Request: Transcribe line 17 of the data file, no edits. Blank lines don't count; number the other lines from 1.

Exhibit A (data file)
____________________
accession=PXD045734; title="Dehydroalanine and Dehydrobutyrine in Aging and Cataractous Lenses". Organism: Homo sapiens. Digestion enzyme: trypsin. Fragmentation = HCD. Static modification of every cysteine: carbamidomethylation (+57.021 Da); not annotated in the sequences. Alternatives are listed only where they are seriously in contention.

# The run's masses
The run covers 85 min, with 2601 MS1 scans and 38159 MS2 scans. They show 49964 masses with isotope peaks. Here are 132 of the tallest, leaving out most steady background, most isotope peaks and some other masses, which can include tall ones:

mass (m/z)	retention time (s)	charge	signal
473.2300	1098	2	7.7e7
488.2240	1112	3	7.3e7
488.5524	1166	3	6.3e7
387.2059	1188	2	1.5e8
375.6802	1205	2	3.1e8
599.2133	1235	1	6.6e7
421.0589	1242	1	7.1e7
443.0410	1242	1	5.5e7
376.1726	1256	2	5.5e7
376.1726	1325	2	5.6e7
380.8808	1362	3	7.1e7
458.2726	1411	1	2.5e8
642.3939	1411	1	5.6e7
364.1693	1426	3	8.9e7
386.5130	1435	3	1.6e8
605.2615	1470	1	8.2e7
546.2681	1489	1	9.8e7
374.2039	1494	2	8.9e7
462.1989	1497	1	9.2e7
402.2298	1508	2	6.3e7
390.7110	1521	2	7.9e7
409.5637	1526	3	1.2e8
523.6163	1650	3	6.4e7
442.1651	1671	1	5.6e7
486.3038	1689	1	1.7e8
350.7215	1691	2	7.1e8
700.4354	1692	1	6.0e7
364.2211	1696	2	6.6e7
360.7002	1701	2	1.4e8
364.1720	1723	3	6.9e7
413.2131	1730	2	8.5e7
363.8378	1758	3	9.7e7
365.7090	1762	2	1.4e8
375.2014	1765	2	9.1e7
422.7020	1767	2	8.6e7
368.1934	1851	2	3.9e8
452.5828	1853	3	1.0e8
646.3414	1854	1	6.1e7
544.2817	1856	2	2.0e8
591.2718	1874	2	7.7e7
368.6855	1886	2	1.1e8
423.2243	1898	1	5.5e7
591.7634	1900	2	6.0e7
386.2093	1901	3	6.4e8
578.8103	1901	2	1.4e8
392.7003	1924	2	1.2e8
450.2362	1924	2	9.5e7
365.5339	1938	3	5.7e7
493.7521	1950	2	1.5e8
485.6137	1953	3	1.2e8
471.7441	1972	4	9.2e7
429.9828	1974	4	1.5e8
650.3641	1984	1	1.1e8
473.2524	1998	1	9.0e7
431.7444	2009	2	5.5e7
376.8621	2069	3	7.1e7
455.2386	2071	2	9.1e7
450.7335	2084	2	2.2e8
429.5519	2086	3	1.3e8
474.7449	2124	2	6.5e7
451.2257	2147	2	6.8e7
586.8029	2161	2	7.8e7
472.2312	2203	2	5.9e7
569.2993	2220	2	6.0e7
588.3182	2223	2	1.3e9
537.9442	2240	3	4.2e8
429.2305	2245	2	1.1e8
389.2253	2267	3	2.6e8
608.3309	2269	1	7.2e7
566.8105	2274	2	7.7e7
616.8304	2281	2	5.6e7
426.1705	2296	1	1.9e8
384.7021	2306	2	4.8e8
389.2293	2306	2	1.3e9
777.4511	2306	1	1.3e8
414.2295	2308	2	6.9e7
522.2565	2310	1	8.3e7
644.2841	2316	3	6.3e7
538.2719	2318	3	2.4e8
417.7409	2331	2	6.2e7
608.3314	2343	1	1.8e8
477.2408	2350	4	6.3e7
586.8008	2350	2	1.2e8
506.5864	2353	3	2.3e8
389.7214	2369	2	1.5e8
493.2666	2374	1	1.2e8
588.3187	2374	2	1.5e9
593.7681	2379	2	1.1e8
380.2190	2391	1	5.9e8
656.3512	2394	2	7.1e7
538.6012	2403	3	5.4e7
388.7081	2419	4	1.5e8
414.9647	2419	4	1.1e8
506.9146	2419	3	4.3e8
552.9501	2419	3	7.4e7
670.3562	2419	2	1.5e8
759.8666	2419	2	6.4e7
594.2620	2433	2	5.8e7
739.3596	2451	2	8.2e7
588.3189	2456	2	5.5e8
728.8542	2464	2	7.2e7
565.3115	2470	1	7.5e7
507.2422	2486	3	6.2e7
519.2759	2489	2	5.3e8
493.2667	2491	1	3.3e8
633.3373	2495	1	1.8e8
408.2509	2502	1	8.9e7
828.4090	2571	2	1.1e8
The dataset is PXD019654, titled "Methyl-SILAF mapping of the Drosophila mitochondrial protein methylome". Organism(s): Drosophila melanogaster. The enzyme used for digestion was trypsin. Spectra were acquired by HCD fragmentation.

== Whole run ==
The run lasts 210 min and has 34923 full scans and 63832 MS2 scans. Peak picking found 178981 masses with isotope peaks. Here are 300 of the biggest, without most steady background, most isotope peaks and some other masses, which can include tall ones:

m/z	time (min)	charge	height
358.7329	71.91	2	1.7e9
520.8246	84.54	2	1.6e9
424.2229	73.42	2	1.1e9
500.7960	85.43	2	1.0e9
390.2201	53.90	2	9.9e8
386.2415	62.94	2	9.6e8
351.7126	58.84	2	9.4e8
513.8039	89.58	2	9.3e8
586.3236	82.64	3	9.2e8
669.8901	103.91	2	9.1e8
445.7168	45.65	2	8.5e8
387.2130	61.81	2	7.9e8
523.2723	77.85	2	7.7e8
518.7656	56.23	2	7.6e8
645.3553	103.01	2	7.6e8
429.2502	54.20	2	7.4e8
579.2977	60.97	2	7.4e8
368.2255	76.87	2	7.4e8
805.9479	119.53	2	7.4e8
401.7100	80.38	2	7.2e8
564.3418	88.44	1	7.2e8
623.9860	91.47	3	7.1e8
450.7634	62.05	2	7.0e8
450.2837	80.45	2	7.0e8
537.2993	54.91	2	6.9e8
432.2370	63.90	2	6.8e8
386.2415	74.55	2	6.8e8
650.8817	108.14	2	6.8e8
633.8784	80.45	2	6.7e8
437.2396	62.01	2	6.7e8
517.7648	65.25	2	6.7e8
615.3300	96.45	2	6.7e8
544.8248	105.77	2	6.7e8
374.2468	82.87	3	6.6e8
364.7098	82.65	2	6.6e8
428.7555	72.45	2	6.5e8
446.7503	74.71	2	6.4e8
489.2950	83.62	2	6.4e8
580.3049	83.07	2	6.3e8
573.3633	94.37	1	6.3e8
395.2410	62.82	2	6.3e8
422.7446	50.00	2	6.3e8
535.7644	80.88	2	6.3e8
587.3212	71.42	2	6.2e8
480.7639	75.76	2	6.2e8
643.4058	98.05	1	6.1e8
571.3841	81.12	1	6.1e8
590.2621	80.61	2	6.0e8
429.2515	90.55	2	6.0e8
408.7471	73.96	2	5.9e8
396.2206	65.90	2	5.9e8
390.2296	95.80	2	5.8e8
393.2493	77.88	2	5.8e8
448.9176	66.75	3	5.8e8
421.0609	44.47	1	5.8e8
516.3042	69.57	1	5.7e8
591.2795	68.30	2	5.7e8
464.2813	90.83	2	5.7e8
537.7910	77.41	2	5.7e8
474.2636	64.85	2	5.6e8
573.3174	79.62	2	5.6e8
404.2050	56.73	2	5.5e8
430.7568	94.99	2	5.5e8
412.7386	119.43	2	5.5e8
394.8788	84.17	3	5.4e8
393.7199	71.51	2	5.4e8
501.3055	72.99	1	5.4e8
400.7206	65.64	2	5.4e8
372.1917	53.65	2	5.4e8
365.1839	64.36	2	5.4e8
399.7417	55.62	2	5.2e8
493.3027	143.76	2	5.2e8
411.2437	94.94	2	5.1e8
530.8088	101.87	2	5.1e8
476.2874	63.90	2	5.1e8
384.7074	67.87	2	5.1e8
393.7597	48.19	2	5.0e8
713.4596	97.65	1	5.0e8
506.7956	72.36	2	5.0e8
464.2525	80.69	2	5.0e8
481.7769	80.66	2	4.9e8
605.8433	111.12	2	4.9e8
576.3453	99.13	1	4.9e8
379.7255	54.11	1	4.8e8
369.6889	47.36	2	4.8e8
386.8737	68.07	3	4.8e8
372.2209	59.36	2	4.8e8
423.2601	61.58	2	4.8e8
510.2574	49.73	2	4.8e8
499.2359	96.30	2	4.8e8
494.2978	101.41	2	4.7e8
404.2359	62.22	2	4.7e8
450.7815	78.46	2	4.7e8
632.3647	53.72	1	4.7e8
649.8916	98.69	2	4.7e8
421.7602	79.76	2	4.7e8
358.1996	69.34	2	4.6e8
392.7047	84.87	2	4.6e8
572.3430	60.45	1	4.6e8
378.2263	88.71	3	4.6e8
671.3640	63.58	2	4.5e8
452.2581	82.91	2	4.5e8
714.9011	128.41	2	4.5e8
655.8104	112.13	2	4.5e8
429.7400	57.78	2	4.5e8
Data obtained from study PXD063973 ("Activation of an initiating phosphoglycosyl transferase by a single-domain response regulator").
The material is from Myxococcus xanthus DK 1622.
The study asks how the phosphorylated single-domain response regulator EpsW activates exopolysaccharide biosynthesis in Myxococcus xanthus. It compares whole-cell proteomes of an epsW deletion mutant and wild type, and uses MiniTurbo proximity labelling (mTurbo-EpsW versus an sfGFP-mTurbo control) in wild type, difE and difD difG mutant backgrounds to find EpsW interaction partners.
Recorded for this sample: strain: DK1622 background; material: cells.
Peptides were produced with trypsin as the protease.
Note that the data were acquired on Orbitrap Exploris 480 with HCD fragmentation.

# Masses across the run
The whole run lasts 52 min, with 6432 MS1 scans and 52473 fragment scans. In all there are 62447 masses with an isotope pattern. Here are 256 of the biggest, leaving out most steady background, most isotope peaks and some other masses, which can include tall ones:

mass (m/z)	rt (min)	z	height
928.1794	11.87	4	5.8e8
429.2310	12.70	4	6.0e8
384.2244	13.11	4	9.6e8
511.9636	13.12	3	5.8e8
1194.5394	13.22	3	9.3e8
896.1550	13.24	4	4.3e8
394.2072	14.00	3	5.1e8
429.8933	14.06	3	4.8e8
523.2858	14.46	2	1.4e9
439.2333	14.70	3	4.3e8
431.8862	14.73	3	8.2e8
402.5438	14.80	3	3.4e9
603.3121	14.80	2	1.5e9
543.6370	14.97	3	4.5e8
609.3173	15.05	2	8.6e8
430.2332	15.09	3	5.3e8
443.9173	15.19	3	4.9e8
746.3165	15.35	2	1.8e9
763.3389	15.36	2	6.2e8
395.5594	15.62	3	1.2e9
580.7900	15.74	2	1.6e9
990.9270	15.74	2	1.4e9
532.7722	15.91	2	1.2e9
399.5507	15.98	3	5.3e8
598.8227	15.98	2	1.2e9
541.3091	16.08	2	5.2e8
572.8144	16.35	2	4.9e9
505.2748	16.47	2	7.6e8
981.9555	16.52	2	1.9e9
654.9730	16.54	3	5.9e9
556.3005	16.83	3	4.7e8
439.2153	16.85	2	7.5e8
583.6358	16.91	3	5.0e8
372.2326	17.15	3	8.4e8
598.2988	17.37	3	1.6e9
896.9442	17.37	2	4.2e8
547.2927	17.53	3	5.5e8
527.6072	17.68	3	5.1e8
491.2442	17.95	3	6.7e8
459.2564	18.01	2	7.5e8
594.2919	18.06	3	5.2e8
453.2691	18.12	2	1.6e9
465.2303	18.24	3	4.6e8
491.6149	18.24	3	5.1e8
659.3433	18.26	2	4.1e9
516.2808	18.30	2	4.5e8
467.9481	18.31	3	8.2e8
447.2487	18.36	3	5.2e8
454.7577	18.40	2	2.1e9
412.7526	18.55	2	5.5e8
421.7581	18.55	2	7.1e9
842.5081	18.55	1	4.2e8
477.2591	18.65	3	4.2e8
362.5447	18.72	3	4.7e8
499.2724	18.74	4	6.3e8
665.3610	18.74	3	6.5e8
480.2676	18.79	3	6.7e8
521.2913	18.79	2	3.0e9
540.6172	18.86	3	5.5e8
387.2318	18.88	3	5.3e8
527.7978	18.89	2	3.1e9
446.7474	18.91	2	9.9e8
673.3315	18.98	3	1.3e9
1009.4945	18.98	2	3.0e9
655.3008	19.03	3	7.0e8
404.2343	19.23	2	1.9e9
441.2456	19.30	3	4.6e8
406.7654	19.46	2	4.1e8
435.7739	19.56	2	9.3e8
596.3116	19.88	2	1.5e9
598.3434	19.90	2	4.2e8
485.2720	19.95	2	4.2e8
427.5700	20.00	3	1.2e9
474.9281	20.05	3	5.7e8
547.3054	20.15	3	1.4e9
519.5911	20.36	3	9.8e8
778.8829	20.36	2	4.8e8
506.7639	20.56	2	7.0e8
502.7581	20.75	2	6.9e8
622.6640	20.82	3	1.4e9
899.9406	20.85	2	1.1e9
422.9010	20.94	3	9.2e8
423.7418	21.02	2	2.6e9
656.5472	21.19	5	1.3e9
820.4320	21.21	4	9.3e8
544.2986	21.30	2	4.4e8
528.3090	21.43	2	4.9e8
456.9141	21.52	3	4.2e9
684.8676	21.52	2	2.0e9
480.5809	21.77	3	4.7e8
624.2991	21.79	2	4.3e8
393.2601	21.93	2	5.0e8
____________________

642.3939	1411	1	5.6e7